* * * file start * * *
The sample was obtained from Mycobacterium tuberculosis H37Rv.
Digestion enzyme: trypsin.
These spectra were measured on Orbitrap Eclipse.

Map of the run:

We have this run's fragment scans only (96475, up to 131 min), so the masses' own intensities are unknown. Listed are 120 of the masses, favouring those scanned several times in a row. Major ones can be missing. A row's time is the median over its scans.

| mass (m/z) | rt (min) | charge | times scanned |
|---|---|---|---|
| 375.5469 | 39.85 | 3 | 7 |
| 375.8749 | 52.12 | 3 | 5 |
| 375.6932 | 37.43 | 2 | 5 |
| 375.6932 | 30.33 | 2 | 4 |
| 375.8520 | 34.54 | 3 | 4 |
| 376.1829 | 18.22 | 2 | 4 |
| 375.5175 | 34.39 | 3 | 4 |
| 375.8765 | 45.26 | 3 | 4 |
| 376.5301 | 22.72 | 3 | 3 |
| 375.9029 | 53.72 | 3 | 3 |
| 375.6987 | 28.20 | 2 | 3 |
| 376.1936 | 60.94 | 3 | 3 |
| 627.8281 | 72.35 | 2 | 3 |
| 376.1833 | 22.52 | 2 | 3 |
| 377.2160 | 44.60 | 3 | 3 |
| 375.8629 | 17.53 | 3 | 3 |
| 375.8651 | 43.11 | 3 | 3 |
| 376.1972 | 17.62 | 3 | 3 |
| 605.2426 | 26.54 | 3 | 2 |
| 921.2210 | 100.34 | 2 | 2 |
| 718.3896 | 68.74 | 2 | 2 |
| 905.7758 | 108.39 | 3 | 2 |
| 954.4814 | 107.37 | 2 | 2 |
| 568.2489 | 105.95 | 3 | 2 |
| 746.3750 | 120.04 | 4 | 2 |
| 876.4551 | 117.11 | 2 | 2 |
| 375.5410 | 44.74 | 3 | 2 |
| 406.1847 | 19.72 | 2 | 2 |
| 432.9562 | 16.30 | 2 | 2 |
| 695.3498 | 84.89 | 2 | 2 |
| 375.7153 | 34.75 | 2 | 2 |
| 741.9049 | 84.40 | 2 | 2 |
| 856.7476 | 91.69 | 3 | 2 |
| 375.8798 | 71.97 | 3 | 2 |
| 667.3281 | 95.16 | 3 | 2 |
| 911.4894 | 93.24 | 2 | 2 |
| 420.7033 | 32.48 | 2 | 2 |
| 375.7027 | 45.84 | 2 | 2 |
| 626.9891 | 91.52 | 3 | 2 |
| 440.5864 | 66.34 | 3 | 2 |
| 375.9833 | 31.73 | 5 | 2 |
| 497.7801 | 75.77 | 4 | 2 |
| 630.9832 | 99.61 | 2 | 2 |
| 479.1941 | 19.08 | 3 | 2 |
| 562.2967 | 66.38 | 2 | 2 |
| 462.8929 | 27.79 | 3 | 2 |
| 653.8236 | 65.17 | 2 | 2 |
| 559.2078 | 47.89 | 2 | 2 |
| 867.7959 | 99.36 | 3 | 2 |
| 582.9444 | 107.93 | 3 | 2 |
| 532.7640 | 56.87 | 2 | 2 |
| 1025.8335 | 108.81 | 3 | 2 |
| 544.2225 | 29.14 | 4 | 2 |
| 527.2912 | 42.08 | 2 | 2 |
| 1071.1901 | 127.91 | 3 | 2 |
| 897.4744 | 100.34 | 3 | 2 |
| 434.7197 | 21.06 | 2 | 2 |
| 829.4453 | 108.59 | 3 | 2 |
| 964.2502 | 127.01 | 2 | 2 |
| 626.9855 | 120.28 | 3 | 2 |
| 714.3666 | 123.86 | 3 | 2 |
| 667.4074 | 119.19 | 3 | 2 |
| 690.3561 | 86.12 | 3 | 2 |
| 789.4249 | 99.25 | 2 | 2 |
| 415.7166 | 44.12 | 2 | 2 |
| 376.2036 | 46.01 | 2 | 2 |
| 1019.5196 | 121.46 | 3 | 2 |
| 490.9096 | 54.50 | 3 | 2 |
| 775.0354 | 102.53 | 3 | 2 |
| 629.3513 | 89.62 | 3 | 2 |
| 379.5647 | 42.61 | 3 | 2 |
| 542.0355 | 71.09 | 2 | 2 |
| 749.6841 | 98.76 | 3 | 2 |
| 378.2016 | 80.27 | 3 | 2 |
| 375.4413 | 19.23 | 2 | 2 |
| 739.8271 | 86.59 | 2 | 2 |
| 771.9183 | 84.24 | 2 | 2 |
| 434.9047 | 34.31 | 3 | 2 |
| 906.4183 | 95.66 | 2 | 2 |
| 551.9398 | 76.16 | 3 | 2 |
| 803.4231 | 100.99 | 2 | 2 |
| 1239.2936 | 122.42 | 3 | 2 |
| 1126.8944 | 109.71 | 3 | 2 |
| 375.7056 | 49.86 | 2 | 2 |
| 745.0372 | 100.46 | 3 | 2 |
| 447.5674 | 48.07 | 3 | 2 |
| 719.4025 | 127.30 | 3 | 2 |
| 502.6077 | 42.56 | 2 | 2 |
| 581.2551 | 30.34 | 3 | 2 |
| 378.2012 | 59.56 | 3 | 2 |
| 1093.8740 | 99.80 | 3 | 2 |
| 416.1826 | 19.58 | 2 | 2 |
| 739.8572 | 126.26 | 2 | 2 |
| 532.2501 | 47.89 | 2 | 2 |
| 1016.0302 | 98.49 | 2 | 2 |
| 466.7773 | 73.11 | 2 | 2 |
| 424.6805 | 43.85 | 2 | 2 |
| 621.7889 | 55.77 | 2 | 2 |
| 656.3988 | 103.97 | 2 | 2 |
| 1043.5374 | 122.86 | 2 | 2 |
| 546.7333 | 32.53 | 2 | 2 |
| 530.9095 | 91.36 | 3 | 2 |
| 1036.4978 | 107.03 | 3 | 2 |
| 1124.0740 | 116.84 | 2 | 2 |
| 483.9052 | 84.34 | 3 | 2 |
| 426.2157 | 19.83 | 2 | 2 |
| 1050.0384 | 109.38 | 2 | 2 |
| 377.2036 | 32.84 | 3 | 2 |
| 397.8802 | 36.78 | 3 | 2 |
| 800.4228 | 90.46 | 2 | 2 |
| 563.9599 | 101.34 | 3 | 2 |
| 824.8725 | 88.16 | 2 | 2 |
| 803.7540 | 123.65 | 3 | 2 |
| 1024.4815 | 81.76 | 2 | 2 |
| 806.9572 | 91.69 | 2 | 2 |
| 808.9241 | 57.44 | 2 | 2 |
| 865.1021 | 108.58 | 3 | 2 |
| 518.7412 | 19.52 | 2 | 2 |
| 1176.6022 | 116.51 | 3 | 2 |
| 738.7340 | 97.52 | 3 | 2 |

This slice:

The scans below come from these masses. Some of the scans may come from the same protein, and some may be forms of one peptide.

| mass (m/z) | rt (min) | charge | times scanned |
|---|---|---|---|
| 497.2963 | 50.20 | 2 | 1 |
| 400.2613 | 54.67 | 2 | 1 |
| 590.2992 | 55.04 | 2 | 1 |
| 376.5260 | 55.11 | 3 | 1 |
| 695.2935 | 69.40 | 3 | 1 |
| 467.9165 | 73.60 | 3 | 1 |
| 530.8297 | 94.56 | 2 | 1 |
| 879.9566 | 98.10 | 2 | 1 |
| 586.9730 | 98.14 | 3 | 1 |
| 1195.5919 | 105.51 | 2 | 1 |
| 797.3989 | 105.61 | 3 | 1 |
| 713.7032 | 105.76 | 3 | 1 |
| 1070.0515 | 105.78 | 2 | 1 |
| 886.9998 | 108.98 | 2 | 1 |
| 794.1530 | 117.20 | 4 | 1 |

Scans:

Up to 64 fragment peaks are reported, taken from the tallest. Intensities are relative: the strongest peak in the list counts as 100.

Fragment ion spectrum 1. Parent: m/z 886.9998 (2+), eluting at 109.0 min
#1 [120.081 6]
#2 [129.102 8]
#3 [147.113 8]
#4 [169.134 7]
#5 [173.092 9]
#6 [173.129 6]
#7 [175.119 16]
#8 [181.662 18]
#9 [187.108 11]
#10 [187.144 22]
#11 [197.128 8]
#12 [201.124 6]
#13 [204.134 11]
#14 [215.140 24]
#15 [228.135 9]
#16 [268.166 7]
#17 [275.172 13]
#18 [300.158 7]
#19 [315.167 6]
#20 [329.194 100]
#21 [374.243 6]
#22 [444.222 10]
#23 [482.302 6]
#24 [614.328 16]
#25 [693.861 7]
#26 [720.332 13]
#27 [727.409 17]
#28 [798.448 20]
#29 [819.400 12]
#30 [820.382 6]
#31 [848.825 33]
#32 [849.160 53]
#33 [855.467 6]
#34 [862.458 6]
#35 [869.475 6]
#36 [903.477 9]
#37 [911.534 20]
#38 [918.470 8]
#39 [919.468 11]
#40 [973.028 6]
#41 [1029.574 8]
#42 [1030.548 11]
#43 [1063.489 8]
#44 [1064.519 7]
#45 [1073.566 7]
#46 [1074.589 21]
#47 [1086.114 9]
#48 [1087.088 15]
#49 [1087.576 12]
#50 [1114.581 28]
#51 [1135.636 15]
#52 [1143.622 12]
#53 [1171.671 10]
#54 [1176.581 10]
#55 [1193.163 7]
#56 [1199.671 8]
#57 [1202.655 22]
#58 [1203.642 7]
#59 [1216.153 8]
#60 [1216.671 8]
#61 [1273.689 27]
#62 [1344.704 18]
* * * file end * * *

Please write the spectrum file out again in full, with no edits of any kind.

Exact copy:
The sample was obtained from Mycobacterium tuberculosis H37Rv.
Digestion enzyme: trypsin.
These spectra were measured on Orbitrap Eclipse.

Map of the run:

We have this run's fragment scans only (96475, up to 131 min), so the masses' own intensities are unknown. Listed are 120 of the masses, favouring those scanned several times in a row. Major ones can be missing. A row's time is the median over its scans.

| mass (m/z) | rt (min) | charge | times scanned |
|---|---|---|---|
| 375.5469 | 39.85 | 3 | 7 |
| 375.8749 | 52.12 | 3 | 5 |
| 375.6932 | 37.43 | 2 | 5 |
| 375.6932 | 30.33 | 2 | 4 |
| 375.8520 | 34.54 | 3 | 4 |
| 376.1829 | 18.22 | 2 | 4 |
| 375.5175 | 34.39 | 3 | 4 |
| 375.8765 | 45.26 | 3 | 4 |
| 376.5301 | 22.72 | 3 | 3 |
| 375.9029 | 53.72 | 3 | 3 |
| 375.6987 | 28.20 | 2 | 3 |
| 376.1936 | 60.94 | 3 | 3 |
| 627.8281 | 72.35 | 2 | 3 |
| 376.1833 | 22.52 | 2 | 3 |
| 377.2160 | 44.60 | 3 | 3 |
| 375.8629 | 17.53 | 3 | 3 |
| 375.8651 | 43.11 | 3 | 3 |
| 376.1972 | 17.62 | 3 | 3 |
| 605.2426 | 26.54 | 3 | 2 |
| 921.2210 | 100.34 | 2 | 2 |
| 718.3896 | 68.74 | 2 | 2 |
| 905.7758 | 108.39 | 3 | 2 |
| 954.4814 | 107.37 | 2 | 2 |
| 568.2489 | 105.95 | 3 | 2 |
| 746.3750 | 120.04 | 4 | 2 |
| 876.4551 | 117.11 | 2 | 2 |
| 375.5410 | 44.74 | 3 | 2 |
| 406.1847 | 19.72 | 2 | 2 |
| 432.9562 | 16.30 | 2 | 2 |
| 695.3498 | 84.89 | 2 | 2 |
| 375.7153 | 34.75 | 2 | 2 |
| 741.9049 | 84.40 | 2 | 2 |
| 856.7476 | 91.69 | 3 | 2 |
| 375.8798 | 71.97 | 3 | 2 |
| 667.3281 | 95.16 | 3 | 2 |
| 911.4894 | 93.24 | 2 | 2 |
| 420.7033 | 32.48 | 2 | 2 |
| 375.7027 | 45.84 | 2 | 2 |
| 626.9891 | 91.52 | 3 | 2 |
| 440.5864 | 66.34 | 3 | 2 |
| 375.9833 | 31.73 | 5 | 2 |
| 497.7801 | 75.77 | 4 | 2 |
| 630.9832 | 99.61 | 2 | 2 |
| 479.1941 | 19.08 | 3 | 2 |
| 562.2967 | 66.38 | 2 | 2 |
| 462.8929 | 27.79 | 3 | 2 |
| 653.8236 | 65.17 | 2 | 2 |
| 559.2078 | 47.89 | 2 | 2 |
| 867.7959 | 99.36 | 3 | 2 |
| 582.9444 | 107.93 | 3 | 2 |
| 532.7640 | 56.87 | 2 | 2 |
| 1025.8335 | 108.81 | 3 | 2 |
| 544.2225 | 29.14 | 4 | 2 |
| 527.2912 | 42.08 | 2 | 2 |
| 1071.1901 | 127.91 | 3 | 2 |
| 897.4744 | 100.34 | 3 | 2 |
| 434.7197 | 21.06 | 2 | 2 |
| 829.4453 | 108.59 | 3 | 2 |
| 964.2502 | 127.01 | 2 | 2 |
| 626.9855 | 120.28 | 3 | 2 |
| 714.3666 | 123.86 | 3 | 2 |
| 667.4074 | 119.19 | 3 | 2 |
| 690.3561 | 86.12 | 3 | 2 |
| 789.4249 | 99.25 | 2 | 2 |
| 415.7166 | 44.12 | 2 | 2 |
| 376.2036 | 46.01 | 2 | 2 |
| 1019.5196 | 121.46 | 3 | 2 |
| 490.9096 | 54.50 | 3 | 2 |
| 775.0354 | 102.53 | 3 | 2 |
| 629.3513 | 89.62 | 3 | 2 |
| 379.5647 | 42.61 | 3 | 2 |
| 542.0355 | 71.09 | 2 | 2 |
| 749.6841 | 98.76 | 3 | 2 |
| 378.2016 | 80.27 | 3 | 2 |
| 375.4413 | 19.23 | 2 | 2 |
| 739.8271 | 86.59 | 2 | 2 |
| 771.9183 | 84.24 | 2 | 2 |
| 434.9047 | 34.31 | 3 | 2 |
| 906.4183 | 95.66 | 2 | 2 |
| 551.9398 | 76.16 | 3 | 2 |
| 803.4231 | 100.99 | 2 | 2 |
| 1239.2936 | 122.42 | 3 | 2 |
| 1126.8944 | 109.71 | 3 | 2 |
| 375.7056 | 49.86 | 2 | 2 |
| 745.0372 | 100.46 | 3 | 2 |
| 447.5674 | 48.07 | 3 | 2 |
| 719.4025 | 127.30 | 3 | 2 |
| 502.6077 | 42.56 | 2 | 2 |
| 581.2551 | 30.34 | 3 | 2 |
| 378.2012 | 59.56 | 3 | 2 |
| 1093.8740 | 99.80 | 3 | 2 |
| 416.1826 | 19.58 | 2 | 2 |
| 739.8572 | 126.26 | 2 | 2 |
| 532.2501 | 47.89 | 2 | 2 |
| 1016.0302 | 98.49 | 2 | 2 |
| 466.7773 | 73.11 | 2 | 2 |
| 424.6805 | 43.85 | 2 | 2 |
| 621.7889 | 55.77 | 2 | 2 |
| 656.3988 | 103.97 | 2 | 2 |
| 1043.5374 | 122.86 | 2 | 2 |
| 546.7333 | 32.53 | 2 | 2 |
| 530.9095 | 91.36 | 3 | 2 |
| 1036.4978 | 107.03 | 3 | 2 |
| 1124.0740 | 116.84 | 2 | 2 |
| 483.9052 | 84.34 | 3 | 2 |
| 426.2157 | 19.83 | 2 | 2 |
| 1050.0384 | 109.38 | 2 | 2 |
| 377.2036 | 32.84 | 3 | 2 |
| 397.8802 | 36.78 | 3 | 2 |
| 800.4228 | 90.46 | 2 | 2 |
| 563.9599 | 101.34 | 3 | 2 |
| 824.8725 | 88.16 | 2 | 2 |
| 803.7540 | 123.65 | 3 | 2 |
| 1024.4815 | 81.76 | 2 | 2 |
| 806.9572 | 91.69 | 2 | 2 |
| 808.9241 | 57.44 | 2 | 2 |
| 865.1021 | 108.58 | 3 | 2 |
| 518.7412 | 19.52 | 2 | 2 |
| 1176.6022 | 116.51 | 3 | 2 |
| 738.7340 | 97.52 | 3 | 2 |

This slice:

The scans below come from these masses. Some of the scans may come from the same protein, and some may be forms of one peptide.

| mass (m/z) | rt (min) | charge | times scanned |
|---|---|---|---|
| 497.2963 | 50.20 | 2 | 1 |
| 400.2613 | 54.67 | 2 | 1 |
| 590.2992 | 55.04 | 2 | 1 |
| 376.5260 | 55.11 | 3 | 1 |
| 695.2935 | 69.40 | 3 | 1 |
| 467.9165 | 73.60 | 3 | 1 |
| 530.8297 | 94.56 | 2 | 1 |
| 879.9566 | 98.10 | 2 | 1 |
| 586.9730 | 98.14 | 3 | 1 |
| 1195.5919 | 105.51 | 2 | 1 |
| 797.3989 | 105.61 | 3 | 1 |
| 713.7032 | 105.76 | 3 | 1 |
| 1070.0515 | 105.78 | 2 | 1 |
| 886.9998 | 108.98 | 2 | 1 |
| 794.1530 | 117.20 | 4 | 1 |

Scans:

Up to 64 fragment peaks are reported, taken from the tallest. Intensities are relative: the strongest peak in the list counts as 100.

Fragment ion spectrum 1. Parent: m/z 886.9998 (2+), eluting at 109.0 min
#1 [120.081 6]
#2 [129.102 8]
#3 [147.113 8]
#4 [169.134 7]
#5 [173.092 9]
#6 [173.129 6]
#7 [175.119 16]
#8 [181.662 18]
#9 [187.108 11]
#10 [187.144 22]
#11 [197.128 8]
#12 [201.124 6]
#13 [204.134 11]
#14 [215.140 24]
#15 [228.135 9]
#16 [268.166 7]
#17 [275.172 13]
#18 [300.158 7]
#19 [315.167 6]
#20 [329.194 100]
#21 [374.243 6]
#22 [444.222 10]
#23 [482.302 6]
#24 [614.328 16]
#25 [693.861 7]
#26 [720.332 13]
#27 [727.409 17]
#28 [798.448 20]
#29 [819.400 12]
#30 [820.382 6]
#31 [848.825 33]
#32 [849.160 53]
#33 [855.467 6]
#34 [862.458 6]
#35 [869.475 6]
#36 [903.477 9]
#37 [911.534 20]
#38 [918.470 8]
#39 [919.468 11]
#40 [973.028 6]
#41 [1029.574 8]
#42 [1030.548 11]
#43 [1063.489 8]
#44 [1064.519 7]
#45 [1073.566 7]
#46 [1074.589 21]
#47 [1086.114 9]
#48 [1087.088 15]
#49 [1087.576 12]
#50 [1114.581 28]
#51 [1135.636 15]
#52 [1143.622 12]
#53 [1171.671 10]
#54 [1176.581 10]
#55 [1193.163 7]
#56 [1199.671 8]
#57 [1202.655 22]
#58 [1203.642 7]
#59 [1216.153 8]
#60 [1216.671 8]
#61 [1273.689 27]
#62 [1344.704 18]